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Aerial target QF-16 takes to the sky

The first unmanned QF-16 Viper struck down over the Gulf of Mexico Sept. 5, 2014, was part of a joint effort between the Test and Training Division at Eglin Air Force Base, Fla., and the 82nd Aerial Target Squadron at Tyndall AFB, Fla. The test was an important step in the right direction for the program and marked the conclusion of operational and range qualification testing at both the Eglin Test Range and White Sands Missile Range. (U.S. Air Force Photo/Master Sgt. J. Scott Wilcox)

The first unmanned QF-16 Viper struck down over the Gulf of Mexico Sept. 5, 2014, was part of a joint effort between the Test and Training Division at Eglin Air Force Base, Fla., and the 82nd Aerial Target Squadron at Tyndall AFB, Fla. The test was an important step in the right direction for the program and marked the conclusion of operational and range qualification testing at both the Eglin Test Range and White Sands Missile Range. (U.S. Air Force Photo/Master Sgt. J. Scott Wilcox)

TYNDALL AIR FORCE BASE, Fla. (AFNS) -- The Air Force's newest aerial target took a major step toward preparing warfighters downrange with a realistic fourth-generation replication of what they may face on the battlefield.

The first unmanned QF-16 Viper struck down over the Gulf of Mexico Sept. 5, 2014, was part of a joint effort between the Test and Training Division at Eglin Air Force Base, Florida, and the 82nd Aerial Target Squadron here.

"This test was the culmination of years of planning and aircrew training specifically tailored to stand up the next generation of full-scale aerial targets," said Lt. Col. Ryan Inman, the 82nd ATRS commander. "The teamwork between members of Boeing, the systems program office at Eglin (AFB), the 53rd Weapons Evaluation Group and the 82nd ATRS enabled a nearly flawless test."

Currently, QF-4 Phantoms are used as targets to test pilots, aircraft and weapons before they reach the battlefield.

The unmanned QF-16 performed an auto-takeoff from Tyndall AFB and was targeted by air-to-air missiles launched over the gulf test range. This successful final operational test validated the QF-16's capability to assess the end game performance of weapons employed against it, and closes out the development phase of the program, according to an official at Eglin AFB's testing division.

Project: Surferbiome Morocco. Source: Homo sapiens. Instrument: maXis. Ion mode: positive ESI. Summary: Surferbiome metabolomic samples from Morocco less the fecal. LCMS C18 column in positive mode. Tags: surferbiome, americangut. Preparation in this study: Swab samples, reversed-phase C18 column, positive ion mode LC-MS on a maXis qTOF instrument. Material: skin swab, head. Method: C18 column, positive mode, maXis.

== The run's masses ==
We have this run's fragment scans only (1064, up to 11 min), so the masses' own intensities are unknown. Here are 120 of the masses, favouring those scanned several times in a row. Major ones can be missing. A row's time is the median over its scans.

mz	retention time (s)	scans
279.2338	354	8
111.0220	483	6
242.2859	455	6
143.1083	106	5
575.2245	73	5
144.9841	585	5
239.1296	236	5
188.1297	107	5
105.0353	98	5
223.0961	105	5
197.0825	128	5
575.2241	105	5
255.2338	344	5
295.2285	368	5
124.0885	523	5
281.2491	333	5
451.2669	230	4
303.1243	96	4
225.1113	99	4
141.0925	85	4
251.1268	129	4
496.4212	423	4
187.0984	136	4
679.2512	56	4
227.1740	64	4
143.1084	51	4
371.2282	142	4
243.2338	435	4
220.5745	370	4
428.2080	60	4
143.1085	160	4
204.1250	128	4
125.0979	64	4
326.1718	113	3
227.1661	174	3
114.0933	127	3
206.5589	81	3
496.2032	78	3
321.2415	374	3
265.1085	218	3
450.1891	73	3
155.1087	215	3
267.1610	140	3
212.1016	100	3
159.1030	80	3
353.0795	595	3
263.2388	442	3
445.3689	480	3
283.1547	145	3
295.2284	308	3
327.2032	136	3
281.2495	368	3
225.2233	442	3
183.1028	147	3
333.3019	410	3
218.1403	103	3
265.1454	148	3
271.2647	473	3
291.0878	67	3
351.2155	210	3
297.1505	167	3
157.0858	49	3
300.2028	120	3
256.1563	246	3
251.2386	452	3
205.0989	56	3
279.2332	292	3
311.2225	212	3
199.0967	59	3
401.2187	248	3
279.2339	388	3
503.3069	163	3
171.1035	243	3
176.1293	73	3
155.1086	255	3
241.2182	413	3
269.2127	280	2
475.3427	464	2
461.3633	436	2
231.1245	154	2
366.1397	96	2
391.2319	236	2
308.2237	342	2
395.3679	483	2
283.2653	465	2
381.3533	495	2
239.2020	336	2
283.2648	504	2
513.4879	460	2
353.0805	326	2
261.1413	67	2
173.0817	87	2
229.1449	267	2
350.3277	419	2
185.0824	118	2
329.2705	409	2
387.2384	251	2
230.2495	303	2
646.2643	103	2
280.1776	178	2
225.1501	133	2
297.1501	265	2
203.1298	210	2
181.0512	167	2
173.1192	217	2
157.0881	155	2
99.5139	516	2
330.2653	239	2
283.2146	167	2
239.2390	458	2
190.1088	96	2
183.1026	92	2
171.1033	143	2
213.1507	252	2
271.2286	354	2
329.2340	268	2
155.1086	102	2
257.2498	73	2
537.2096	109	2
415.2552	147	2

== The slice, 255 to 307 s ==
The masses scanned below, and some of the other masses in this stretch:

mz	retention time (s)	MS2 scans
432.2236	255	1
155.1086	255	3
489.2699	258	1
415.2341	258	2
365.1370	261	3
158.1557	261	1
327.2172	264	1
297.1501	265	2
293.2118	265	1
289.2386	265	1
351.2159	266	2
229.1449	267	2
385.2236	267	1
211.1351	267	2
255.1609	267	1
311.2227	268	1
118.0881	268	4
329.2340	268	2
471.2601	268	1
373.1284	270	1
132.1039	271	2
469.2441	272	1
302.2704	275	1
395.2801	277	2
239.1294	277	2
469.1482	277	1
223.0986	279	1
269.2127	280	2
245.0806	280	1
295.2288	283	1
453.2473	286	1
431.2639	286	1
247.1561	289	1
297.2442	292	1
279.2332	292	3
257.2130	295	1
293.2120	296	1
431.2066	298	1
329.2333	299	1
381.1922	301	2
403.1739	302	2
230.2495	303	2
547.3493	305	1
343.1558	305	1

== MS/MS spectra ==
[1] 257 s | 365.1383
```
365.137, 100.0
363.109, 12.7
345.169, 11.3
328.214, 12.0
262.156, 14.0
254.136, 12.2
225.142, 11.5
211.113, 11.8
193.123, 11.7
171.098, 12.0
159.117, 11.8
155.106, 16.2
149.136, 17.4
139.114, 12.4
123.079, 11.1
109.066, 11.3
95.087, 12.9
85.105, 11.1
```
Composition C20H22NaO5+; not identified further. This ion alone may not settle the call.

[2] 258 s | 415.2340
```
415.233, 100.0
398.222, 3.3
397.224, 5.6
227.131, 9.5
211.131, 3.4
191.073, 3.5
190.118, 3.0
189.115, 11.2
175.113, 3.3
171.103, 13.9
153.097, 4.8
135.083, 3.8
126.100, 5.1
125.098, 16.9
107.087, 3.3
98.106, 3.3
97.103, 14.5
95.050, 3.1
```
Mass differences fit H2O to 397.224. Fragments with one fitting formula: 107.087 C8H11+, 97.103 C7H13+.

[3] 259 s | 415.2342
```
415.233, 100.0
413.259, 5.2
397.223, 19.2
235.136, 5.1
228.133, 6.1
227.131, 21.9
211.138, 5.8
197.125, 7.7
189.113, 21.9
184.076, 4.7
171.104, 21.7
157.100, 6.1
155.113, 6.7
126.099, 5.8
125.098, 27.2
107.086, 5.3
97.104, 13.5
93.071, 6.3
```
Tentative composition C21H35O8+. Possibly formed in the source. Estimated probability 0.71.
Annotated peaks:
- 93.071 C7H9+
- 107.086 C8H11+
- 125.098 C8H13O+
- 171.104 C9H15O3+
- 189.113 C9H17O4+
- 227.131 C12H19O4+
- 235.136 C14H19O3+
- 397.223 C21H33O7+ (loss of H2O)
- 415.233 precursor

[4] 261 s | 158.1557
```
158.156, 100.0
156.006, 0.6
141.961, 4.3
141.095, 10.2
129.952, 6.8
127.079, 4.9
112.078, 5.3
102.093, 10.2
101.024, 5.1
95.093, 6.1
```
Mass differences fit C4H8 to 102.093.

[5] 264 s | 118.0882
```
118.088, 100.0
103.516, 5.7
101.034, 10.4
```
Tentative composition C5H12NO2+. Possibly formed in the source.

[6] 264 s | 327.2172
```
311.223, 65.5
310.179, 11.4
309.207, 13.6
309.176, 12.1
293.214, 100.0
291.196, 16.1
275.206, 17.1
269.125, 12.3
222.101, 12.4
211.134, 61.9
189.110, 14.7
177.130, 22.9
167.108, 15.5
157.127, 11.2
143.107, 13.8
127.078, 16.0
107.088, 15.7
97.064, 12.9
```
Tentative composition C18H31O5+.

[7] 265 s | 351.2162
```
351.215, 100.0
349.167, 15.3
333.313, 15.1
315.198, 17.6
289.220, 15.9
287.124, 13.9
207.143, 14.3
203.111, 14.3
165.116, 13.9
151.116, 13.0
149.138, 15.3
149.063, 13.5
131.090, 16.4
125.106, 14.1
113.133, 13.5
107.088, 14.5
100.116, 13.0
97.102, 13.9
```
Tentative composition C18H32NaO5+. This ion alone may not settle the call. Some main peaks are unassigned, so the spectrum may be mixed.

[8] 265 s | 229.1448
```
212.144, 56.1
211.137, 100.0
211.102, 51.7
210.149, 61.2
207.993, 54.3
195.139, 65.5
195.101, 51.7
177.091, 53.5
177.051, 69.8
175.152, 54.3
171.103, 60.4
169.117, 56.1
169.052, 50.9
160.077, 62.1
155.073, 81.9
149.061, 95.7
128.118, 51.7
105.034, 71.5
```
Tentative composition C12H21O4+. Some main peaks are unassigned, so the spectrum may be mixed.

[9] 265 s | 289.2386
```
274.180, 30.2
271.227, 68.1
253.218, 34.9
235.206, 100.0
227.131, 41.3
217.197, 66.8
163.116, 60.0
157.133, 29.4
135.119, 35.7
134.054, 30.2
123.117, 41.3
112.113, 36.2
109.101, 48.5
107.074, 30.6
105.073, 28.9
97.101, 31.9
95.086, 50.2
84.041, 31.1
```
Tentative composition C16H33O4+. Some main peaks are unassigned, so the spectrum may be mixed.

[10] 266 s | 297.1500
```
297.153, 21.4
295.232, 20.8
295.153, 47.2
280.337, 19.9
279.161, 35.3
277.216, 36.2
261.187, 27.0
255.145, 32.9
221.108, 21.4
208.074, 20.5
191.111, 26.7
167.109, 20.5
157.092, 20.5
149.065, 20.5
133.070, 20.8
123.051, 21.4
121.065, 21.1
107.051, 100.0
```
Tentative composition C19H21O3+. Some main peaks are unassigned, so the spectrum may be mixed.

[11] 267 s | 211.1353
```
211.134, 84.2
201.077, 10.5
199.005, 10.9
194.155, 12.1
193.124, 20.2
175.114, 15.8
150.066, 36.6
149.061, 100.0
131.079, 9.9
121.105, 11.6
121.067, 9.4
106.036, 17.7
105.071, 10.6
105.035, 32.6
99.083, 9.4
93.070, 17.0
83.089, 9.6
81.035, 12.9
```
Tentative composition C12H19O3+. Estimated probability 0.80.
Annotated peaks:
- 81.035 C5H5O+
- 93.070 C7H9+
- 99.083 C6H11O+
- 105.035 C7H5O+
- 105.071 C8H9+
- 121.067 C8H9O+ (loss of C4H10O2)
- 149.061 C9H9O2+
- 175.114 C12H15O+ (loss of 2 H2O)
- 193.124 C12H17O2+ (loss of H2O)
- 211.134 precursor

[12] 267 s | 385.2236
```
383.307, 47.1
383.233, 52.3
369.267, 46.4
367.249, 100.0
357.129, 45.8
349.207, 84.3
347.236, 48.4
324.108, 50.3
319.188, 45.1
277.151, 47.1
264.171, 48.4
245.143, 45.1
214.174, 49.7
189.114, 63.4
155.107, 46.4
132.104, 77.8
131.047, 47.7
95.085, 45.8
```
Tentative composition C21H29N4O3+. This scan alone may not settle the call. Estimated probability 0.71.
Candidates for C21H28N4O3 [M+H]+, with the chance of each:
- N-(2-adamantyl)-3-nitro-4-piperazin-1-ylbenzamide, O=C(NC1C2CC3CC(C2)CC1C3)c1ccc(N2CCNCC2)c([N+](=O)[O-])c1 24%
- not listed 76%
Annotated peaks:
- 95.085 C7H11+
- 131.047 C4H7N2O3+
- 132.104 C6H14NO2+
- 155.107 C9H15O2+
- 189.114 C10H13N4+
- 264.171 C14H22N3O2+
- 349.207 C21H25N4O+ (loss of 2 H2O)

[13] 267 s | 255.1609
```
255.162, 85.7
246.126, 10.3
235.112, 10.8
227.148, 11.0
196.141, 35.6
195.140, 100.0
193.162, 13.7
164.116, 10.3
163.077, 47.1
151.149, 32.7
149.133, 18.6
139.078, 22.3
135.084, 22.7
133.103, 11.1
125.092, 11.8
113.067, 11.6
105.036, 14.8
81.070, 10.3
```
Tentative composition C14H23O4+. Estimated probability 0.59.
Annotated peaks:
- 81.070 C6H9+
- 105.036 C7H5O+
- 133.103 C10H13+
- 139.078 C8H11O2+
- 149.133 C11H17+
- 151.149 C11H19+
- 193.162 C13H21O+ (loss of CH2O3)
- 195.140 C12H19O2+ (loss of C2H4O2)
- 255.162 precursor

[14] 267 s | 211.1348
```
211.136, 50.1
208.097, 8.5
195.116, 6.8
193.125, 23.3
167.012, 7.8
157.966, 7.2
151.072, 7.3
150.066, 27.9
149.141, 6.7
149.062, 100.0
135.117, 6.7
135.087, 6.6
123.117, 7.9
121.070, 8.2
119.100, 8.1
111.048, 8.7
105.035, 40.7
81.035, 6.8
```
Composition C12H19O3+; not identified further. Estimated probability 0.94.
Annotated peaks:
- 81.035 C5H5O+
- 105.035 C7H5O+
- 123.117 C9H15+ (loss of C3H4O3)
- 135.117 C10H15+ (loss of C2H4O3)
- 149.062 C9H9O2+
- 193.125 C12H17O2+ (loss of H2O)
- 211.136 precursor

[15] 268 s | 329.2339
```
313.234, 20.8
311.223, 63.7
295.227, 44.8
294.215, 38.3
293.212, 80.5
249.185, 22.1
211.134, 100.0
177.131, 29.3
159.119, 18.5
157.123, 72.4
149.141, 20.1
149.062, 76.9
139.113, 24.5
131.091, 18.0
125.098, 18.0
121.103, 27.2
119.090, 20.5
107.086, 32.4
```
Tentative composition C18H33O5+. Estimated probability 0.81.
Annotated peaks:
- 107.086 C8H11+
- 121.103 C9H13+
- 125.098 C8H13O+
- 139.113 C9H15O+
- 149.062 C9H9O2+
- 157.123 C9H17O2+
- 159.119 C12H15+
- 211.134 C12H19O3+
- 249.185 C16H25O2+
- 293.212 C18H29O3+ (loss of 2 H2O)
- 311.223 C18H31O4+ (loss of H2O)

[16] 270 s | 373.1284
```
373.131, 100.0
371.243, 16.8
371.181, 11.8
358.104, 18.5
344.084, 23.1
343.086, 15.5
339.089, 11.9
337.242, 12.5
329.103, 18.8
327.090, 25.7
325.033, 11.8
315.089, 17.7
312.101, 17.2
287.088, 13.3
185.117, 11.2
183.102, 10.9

"The aging fleet of the QF-4s and their limited capabilities against modern fighters have rendered the aerial target workhorse, Phantom II, at its technological limit," Inman said. "The QF-16 initiates the next chapter in advanced aerial targets, predominately in support of more technologically superior air-to-air weapons test and evaluation programs. The QF-16 will enable our leaner and more efficient Air Force to continue operations at maximum mission effectiveness while maintaining air superiority and global reach for decades to come."

This test was an important step in the right direction for the program and marked the conclusion of operational and range qualification testing at both the Eglin Test Range and White Sands Missile Range.

"The successful mission is a direct result of the hard work, commitment and synergy between Air Combat Command, the Test and Training Division, the Aerospace Maintenance and Regeneration Group, the Boeing Company and numerous other stakeholders,” said Michele Hafers, the Test and Training Division director. “This test and training asset was born to fly and has flown its final mission validating our pilots and our weapons can maintain air dominance across the globe."

The 82nd ATRS is part of the 53rd Weapons Evaluation Group, 53rd Wing at Eglin AFB. The group provides the personnel and infrastructure to test and evaluate weapons utilized by the combat air forces of the U.S. and its allies. It operates the only full-scale aerial targets in the Defense Department.

In accordance with U.S. law, Title 10, Section 2366 of the U.S. Code, a missile system must undergo lethality testing before it can enter full-scale production. The 82 ATRS maintains DOD’s sole capability to execute the Title 10 requirement. There are sub-scale target capabilities in other services, but the Air Force is the only service that has a full-acale aerial target program, Inman said.

"Team Target executes that capability flawlessly every day at Tyndall and Holloman AFB," Inman said. "This test could not have been accomplished without the unparalleled support of the operations and mission support groups. From the fire and explosive ordnance disposal support, to the airfield management and tower and radar approach control support, to the logistical support, there are countless unrecognized cogs behind the successful mission. We are merely the execution agency that gets to sit at the end of the droneway and bask in the achievement."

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